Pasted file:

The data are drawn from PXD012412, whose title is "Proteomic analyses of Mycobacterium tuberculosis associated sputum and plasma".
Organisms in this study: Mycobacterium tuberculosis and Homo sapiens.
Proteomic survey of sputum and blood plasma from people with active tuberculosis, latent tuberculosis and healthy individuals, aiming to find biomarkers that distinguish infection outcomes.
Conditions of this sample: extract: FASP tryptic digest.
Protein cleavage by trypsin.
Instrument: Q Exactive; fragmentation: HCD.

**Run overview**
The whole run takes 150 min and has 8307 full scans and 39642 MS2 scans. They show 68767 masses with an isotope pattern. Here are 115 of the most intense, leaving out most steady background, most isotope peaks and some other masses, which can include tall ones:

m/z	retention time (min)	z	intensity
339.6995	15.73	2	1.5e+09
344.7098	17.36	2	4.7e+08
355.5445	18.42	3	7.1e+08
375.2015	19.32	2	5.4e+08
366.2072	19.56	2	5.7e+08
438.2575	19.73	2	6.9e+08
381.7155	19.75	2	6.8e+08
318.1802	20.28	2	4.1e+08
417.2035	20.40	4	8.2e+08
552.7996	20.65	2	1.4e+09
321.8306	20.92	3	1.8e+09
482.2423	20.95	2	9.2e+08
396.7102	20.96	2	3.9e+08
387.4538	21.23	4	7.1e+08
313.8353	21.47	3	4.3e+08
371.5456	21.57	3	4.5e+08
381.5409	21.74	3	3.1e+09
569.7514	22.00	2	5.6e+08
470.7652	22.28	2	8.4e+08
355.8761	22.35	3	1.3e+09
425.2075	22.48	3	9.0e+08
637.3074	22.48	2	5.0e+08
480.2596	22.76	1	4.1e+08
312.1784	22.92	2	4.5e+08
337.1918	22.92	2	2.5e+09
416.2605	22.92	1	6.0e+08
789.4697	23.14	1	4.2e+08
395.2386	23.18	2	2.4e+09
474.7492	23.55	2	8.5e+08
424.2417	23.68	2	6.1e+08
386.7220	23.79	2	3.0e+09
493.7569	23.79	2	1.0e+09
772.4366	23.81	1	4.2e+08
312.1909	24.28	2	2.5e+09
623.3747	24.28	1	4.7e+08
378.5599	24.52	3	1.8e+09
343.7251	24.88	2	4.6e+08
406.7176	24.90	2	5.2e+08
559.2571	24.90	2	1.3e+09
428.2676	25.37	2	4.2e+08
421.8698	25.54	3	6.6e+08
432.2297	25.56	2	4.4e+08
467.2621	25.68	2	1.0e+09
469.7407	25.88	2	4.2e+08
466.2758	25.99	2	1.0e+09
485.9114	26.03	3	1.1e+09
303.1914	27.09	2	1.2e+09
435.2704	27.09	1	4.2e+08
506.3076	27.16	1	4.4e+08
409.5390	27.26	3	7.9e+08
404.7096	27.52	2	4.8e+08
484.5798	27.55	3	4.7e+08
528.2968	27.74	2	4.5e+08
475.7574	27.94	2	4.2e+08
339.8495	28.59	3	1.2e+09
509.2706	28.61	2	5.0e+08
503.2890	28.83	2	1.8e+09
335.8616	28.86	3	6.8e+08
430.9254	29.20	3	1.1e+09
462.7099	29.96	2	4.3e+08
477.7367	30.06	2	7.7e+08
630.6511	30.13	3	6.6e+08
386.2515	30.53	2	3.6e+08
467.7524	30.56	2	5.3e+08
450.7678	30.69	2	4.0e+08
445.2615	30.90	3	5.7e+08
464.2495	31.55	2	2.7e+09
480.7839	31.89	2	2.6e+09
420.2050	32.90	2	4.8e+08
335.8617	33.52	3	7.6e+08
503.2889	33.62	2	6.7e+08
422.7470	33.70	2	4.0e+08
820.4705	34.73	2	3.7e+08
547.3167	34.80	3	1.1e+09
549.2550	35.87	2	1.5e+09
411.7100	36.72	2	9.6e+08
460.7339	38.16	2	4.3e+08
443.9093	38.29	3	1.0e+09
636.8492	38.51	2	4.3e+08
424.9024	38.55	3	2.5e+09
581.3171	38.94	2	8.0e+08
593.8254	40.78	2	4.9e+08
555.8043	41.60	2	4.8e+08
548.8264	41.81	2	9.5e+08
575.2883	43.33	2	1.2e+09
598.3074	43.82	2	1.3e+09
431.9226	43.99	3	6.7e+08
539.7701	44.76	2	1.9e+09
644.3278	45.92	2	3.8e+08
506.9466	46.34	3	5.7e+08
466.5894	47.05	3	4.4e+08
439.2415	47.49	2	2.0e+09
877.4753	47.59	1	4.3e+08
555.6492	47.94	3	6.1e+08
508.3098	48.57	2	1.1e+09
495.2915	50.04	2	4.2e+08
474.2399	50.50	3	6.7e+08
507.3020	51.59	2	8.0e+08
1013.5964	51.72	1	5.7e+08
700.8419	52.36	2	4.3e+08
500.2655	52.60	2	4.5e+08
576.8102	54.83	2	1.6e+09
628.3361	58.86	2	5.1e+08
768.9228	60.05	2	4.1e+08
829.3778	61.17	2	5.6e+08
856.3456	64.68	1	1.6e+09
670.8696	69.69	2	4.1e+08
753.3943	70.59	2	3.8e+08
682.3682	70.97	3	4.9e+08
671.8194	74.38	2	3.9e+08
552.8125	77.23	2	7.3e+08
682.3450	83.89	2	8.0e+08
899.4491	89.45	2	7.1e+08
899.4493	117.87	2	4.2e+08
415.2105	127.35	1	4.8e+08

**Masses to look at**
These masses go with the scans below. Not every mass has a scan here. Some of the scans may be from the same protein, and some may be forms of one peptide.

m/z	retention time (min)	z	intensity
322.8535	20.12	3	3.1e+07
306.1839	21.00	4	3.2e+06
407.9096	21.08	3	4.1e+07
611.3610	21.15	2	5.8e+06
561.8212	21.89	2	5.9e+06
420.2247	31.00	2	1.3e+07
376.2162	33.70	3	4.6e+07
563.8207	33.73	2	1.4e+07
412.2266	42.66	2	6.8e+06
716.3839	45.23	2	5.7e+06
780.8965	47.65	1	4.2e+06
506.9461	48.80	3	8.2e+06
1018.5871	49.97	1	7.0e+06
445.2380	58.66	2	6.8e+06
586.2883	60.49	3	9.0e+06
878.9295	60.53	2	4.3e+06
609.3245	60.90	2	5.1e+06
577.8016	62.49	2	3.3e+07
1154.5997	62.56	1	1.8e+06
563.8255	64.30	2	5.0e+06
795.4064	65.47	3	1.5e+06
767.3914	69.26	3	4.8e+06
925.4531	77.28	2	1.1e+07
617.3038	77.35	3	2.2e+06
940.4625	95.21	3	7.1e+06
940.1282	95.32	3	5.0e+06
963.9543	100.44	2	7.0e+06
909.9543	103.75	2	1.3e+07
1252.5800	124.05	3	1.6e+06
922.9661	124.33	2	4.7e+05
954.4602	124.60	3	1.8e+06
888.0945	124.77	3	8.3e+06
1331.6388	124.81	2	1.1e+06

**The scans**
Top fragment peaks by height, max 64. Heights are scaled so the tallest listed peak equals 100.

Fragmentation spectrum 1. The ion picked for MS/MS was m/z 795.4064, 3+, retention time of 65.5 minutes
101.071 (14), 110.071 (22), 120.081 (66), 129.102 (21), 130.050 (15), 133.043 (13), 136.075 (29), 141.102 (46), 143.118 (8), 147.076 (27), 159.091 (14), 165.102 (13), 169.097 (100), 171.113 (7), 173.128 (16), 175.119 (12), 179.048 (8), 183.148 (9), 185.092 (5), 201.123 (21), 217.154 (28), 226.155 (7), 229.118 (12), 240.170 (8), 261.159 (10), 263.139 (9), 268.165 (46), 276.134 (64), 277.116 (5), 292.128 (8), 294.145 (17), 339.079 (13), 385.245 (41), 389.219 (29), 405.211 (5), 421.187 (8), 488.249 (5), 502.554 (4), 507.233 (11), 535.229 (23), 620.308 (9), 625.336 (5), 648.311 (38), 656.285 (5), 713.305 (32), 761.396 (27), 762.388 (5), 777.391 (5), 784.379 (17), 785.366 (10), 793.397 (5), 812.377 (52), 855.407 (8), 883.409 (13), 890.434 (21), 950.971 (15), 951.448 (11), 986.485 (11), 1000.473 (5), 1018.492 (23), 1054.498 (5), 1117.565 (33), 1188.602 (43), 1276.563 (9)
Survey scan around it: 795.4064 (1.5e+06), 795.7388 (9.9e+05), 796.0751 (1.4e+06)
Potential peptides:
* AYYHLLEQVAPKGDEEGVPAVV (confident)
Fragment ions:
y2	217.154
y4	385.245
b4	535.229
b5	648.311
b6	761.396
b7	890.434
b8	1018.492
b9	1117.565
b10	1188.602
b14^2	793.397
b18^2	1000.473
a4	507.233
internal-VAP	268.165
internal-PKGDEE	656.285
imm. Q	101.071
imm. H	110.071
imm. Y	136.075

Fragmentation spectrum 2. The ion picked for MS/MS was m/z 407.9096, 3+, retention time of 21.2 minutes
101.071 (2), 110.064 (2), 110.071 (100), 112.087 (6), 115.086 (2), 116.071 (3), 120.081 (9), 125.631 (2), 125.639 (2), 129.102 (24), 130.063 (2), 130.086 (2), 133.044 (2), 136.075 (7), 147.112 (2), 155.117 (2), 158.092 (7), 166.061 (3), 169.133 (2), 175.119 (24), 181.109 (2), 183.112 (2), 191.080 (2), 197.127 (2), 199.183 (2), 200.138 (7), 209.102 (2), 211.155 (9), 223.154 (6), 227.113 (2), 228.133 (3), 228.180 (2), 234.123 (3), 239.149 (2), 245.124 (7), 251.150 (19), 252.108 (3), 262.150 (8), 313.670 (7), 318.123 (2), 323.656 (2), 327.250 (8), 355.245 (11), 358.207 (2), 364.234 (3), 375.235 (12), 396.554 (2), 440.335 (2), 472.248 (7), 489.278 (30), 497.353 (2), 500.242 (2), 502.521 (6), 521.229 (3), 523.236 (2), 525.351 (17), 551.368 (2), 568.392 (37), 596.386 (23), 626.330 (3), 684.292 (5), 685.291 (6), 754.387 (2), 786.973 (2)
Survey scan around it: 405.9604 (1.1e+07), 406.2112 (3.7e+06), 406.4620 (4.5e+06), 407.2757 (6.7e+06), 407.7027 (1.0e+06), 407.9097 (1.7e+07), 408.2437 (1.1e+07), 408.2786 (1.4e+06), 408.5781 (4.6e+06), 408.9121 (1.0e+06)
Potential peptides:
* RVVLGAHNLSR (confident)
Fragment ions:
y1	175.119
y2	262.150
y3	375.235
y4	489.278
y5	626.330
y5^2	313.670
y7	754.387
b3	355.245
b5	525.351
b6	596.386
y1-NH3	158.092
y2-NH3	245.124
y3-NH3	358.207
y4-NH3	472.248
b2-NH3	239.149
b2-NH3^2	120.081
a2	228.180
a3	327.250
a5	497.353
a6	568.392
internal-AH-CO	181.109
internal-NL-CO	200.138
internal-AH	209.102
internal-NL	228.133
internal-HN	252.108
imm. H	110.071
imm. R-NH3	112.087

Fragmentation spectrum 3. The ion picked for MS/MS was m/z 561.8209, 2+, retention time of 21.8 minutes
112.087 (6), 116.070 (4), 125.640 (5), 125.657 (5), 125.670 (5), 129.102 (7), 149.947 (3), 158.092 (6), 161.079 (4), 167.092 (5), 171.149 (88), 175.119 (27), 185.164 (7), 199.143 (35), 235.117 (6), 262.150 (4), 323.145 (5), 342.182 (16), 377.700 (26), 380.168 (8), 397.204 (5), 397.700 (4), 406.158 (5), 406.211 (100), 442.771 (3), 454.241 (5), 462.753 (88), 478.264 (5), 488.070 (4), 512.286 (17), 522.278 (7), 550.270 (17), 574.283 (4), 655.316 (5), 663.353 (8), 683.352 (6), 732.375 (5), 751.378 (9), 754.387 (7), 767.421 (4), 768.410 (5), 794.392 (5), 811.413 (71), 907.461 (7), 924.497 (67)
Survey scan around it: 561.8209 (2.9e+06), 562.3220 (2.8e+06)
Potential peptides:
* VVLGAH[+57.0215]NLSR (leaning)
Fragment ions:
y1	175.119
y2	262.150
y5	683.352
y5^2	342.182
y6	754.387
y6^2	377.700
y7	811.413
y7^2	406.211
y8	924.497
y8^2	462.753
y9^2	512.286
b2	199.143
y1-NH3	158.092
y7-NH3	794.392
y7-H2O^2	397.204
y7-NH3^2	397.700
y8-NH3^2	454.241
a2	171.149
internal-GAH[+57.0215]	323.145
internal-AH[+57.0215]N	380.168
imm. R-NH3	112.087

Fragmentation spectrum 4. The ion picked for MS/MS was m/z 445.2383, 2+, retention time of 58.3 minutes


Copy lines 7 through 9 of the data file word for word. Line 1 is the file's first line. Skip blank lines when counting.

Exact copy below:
**Run overview**
The whole run takes 150 min and has 8307 full scans and 39642 MS2 scans. They show 68767 masses with an isotope pattern. Here are 115 of the most intense, leaving out most steady background, most isotope peaks and some other masses, which can include tall ones:

m/z	retention time (min)	z	intensity